Uncomfortably Off: why the top 10% of earners should care about inequality

Hosted by the Department of Social Policy and the International Inequalities Institute

In-person and online public event (Wolfson Theatre, New Academic Building)


Dr Marcos González Hernando

Dr Marcos González Hernando

Dr Gerry Mitchell

Dr Gerry Mitchell

Dr Arun Advani

Dr Arun Advani

Anoosh Chakelian

Anoosh Chakelian


Dr Tania Burchardt

Dr Tania Burchardt

Media attention is often focused on the very richest, the 1%, and their capacity to influence politics and shape society. But they are not the only ones who drive politics, the public conversation and much of the private sector. The focus of this book is on the larger top 10%, the managers and professionals of our media, business, the third sector, political parties and academia and who are just as influential.

However, many would not recognise themselves as high earners at all. In fact, earning around £60,000 a year in Britain places you in the top 10% of income earners. Maybe you’re surprised you fall into this category, or are not as far off as you thought.

Despite this group’s relative advantage and comfort, these high earners don’t feel politically empowered. They worry about their income and are anxious about the future. Most of them are more likely to move down the income ladder than up it.

Drawing attention to this powerful section of society, this book, Uncomfortably Off: Why the Top 10% of Earners Should Care about Inequality, (Policy Press) explains why, even if you are relatively near the top, it is in your interest that inequality is reduced.

Meet our speakers

Marcos González Hernando (@MarcosGHernando) is Honorary Research Fellow at UCL Social Research Institute and affiliated researcher at Universidad Diego Portales and the Centre for the Study of Conflict and Social Cohesion in Chile. His interests include think tanks, intellectual change, attitudes towards inequality, and economic and political elites in both Latin America and Europe. He is also the author of British think tanks after the 2008 global financial crisis (Palgrave, 2019).

Gerry Mitchell (@GerryMitchell2) is a social researcher, campaigner and community activist. With degrees from Cambridge and the London School of Economics and Political Science (LSE), she has recently worked with the Foundation for European Progressive Studies, Friedrich-Ebert-Stiftung and the Think Tank for Action on Social Change. In 2]019, she stood as the Labour Party’s Parliamentary candidate in Woking. She chairs Surrey-wide Compass and Woking Make Votes Matter local groups and is a co-Director of Canalside Community fridge.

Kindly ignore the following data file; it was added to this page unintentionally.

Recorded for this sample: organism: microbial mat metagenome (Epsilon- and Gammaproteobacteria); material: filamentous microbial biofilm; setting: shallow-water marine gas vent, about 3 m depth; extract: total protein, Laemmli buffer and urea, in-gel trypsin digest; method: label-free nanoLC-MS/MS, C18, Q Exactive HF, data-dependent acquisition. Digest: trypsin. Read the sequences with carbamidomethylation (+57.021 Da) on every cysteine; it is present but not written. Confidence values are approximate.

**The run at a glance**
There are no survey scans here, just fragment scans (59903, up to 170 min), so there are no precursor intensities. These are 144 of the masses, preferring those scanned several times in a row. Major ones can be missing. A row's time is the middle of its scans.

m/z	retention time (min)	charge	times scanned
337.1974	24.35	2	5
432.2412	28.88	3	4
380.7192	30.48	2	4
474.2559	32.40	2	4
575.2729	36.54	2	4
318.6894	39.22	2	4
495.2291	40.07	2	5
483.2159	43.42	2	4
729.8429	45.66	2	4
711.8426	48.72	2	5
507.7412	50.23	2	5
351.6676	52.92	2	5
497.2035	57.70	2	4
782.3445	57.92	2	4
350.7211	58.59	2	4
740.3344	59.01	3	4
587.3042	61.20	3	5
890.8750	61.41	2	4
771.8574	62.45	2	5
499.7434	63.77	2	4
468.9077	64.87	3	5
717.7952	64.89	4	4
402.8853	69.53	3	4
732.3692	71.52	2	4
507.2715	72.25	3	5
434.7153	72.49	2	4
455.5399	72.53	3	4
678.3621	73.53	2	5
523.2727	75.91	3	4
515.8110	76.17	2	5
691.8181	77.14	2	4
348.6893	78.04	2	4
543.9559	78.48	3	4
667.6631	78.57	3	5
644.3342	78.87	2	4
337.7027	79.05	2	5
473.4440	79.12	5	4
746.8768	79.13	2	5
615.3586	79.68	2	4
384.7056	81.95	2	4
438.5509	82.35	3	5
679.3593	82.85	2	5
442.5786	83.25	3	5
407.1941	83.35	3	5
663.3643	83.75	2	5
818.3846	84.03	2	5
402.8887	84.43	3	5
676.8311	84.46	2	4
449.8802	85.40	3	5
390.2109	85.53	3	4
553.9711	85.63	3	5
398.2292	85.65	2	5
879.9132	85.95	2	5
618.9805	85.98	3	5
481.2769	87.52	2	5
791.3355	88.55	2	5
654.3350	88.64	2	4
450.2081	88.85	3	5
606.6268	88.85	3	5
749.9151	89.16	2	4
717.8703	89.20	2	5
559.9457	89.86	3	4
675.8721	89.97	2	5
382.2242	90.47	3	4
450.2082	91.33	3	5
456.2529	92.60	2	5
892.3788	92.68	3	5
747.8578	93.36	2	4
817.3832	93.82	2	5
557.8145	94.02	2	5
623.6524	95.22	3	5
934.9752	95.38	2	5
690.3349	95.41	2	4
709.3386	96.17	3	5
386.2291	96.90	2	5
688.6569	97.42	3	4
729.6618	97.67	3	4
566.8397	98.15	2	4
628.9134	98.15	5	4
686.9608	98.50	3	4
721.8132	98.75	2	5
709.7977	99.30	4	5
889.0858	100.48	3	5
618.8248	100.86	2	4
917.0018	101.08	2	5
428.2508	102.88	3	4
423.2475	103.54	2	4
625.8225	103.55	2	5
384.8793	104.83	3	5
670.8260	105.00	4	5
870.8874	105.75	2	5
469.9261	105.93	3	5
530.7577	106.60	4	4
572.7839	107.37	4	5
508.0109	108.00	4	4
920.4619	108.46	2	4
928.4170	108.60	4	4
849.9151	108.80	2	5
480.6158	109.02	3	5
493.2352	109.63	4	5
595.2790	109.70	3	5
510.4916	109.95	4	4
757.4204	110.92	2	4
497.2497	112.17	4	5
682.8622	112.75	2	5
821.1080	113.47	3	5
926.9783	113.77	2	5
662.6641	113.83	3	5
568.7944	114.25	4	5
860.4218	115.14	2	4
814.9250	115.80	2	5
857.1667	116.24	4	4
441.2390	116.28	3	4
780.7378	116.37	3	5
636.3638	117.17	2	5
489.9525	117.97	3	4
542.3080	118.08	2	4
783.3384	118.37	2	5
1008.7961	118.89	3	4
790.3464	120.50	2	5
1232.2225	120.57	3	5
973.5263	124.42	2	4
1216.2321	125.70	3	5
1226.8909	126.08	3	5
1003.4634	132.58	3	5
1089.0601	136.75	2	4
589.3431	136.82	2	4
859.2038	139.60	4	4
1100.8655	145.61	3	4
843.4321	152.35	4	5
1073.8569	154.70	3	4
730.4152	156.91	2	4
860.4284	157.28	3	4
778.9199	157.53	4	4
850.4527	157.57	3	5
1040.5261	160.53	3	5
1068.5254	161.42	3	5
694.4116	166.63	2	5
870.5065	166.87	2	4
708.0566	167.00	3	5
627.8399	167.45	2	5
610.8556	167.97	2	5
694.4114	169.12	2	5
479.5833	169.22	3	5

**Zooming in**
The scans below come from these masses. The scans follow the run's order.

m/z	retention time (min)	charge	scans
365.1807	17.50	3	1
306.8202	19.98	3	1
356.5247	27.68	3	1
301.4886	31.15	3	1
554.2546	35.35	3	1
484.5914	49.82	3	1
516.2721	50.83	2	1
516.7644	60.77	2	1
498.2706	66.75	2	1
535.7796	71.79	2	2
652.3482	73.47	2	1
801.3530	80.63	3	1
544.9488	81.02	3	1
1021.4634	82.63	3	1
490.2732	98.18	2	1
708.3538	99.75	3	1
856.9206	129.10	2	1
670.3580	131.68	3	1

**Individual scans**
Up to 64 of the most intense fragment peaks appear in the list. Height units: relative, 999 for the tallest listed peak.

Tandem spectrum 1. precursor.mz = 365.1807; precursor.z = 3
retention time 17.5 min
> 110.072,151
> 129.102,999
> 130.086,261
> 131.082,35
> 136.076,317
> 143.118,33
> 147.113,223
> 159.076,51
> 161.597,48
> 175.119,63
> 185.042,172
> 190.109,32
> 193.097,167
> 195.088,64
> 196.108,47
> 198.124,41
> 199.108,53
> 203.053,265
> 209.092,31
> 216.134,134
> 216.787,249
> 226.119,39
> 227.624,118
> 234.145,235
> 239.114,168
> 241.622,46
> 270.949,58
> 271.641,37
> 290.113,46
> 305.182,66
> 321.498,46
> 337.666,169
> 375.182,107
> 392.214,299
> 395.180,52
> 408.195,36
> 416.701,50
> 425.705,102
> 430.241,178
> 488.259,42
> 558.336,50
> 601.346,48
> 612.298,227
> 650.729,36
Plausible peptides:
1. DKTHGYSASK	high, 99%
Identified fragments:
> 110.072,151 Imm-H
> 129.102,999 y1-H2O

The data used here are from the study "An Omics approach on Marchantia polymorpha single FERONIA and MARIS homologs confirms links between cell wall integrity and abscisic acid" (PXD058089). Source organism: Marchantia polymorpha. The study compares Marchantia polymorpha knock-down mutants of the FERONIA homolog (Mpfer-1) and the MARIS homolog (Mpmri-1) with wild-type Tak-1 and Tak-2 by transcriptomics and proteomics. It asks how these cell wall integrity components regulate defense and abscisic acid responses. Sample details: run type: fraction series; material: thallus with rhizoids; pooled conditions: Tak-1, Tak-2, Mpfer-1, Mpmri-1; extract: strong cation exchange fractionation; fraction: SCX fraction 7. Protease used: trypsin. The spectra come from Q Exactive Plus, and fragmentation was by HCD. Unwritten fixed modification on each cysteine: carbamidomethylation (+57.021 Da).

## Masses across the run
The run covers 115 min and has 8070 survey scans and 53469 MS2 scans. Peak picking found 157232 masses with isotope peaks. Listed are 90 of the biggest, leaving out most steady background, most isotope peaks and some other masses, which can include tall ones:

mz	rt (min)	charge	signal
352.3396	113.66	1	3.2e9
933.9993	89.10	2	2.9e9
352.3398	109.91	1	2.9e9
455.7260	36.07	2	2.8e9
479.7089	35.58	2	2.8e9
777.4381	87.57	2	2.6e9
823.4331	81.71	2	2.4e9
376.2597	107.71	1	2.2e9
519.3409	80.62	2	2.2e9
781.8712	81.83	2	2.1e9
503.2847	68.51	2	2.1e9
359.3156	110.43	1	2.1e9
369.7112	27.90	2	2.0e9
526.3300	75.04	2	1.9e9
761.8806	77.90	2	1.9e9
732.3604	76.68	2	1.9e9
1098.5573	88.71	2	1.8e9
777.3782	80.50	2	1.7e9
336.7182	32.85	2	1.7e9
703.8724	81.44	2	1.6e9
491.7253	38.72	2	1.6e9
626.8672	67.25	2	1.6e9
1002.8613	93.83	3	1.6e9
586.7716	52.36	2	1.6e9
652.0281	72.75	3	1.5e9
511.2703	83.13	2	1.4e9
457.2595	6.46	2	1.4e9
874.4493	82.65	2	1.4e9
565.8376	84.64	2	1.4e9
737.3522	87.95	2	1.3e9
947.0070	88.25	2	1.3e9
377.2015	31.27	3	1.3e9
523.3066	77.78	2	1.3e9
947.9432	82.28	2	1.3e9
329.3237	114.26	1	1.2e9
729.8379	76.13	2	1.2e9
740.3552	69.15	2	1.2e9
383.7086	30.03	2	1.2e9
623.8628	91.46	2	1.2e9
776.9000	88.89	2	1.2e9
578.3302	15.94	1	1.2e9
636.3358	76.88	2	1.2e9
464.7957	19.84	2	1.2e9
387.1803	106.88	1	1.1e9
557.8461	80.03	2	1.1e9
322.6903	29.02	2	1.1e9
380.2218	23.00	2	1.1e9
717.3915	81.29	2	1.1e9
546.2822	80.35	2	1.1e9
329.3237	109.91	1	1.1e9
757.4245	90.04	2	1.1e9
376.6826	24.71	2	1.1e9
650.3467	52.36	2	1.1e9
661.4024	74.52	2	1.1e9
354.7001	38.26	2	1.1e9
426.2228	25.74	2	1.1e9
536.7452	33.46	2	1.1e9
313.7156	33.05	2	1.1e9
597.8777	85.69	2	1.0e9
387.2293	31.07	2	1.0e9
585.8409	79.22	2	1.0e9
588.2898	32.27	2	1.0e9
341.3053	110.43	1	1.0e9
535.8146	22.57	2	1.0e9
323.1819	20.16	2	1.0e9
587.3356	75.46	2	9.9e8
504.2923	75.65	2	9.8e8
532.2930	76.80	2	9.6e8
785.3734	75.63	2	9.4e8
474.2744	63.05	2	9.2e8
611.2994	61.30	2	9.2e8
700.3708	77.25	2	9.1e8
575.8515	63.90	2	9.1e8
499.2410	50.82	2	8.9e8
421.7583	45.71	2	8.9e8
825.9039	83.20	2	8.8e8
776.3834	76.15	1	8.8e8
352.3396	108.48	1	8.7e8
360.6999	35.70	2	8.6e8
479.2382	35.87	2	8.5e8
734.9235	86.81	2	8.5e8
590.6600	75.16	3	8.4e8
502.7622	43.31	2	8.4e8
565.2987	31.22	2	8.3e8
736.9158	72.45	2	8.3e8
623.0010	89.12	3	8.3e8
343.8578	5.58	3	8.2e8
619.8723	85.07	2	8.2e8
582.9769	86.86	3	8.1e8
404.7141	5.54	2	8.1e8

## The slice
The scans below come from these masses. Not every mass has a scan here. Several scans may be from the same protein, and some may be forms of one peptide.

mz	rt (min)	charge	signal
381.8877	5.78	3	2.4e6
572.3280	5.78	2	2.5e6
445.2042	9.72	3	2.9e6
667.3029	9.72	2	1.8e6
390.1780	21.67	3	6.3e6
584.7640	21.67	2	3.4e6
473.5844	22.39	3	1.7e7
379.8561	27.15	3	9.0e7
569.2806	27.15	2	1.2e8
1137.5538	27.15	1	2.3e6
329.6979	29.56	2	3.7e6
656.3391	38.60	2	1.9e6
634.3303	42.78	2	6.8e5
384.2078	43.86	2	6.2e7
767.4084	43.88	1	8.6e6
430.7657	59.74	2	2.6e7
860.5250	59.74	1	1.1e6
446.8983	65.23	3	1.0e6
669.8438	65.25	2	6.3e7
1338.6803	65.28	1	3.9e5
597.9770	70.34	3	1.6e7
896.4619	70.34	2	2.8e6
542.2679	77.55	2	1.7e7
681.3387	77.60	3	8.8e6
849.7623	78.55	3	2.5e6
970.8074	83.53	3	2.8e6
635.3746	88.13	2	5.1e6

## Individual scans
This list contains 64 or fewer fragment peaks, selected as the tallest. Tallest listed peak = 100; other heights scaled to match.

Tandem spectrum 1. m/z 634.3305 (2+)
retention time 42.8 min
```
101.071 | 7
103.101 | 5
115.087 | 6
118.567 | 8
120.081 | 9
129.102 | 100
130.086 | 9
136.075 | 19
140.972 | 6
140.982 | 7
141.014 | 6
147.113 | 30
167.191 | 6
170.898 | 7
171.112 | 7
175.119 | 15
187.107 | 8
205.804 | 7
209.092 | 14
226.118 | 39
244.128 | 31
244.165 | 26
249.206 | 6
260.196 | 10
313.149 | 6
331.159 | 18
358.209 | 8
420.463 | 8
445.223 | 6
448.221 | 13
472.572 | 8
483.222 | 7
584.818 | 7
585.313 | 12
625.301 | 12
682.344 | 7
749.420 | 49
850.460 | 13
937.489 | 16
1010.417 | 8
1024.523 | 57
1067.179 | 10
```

Meet our respondents

Arun Advani (@arunadvaniecon) is Associate Professor of Economics at the University of Warwick. He is also a Visiting Senior Fellow at the LSE International Inequalities Institute, as well as being affiliated with the Institute for Fiscal Studies, CAGE Research Centre, CESifo, IZA, and the World Inequality Lab. He studies issues of tax compliance and tax design, with a particular focus on those with high incomes or wealth. He was a Commissioner at the Wealth Tax Commission, and his recent work on capital gains tax and on non-doms has had substantial media and policy impact. 

Anoosh Chakelian (@Anoosh_C) is Britain Editor of the New Statesman, where she covers policy, politics and social affairs across the country, and interviews politicians and other public figures. She hosts the award-winning New Statesman Podcast and co-presents the Westminster Reimagined podcast series with Armando Iannucci. She appears regularly on national media as a commentator on current affairs.

Meet our chair

Tania Burchardt is Associate Director of the Centre for Analysis of Social Exclusion (CASE), Deputy Director of STICERD, and an Associate Professor in the Department of Social Policy at the LSE. Tania's research interests lie in theories of justice, including the capability approach, measurement of inequality and applied welfare policy analysis.

More about this event

Copies of the book will be on sale at the event. 

The Department of Social Policy (@LSESocialPolicy) provides top quality international and multidisciplinary research and teaching on social and public policy challenges facing countries across the world. From its foundation in 1912 it has carried out cutting edge research on core social problems and helped to develop policy solutions.

The International Inequalities Institute (@LSEInequalities) brings together experts from many LSE departments and centres to lead critical and cutting edge research to understand why inequalities are escalating in numerous arenas across the world, and to develop critical tools to address these challenges.

Twitter Hashtag for this event: #LSEUncomfortablyOff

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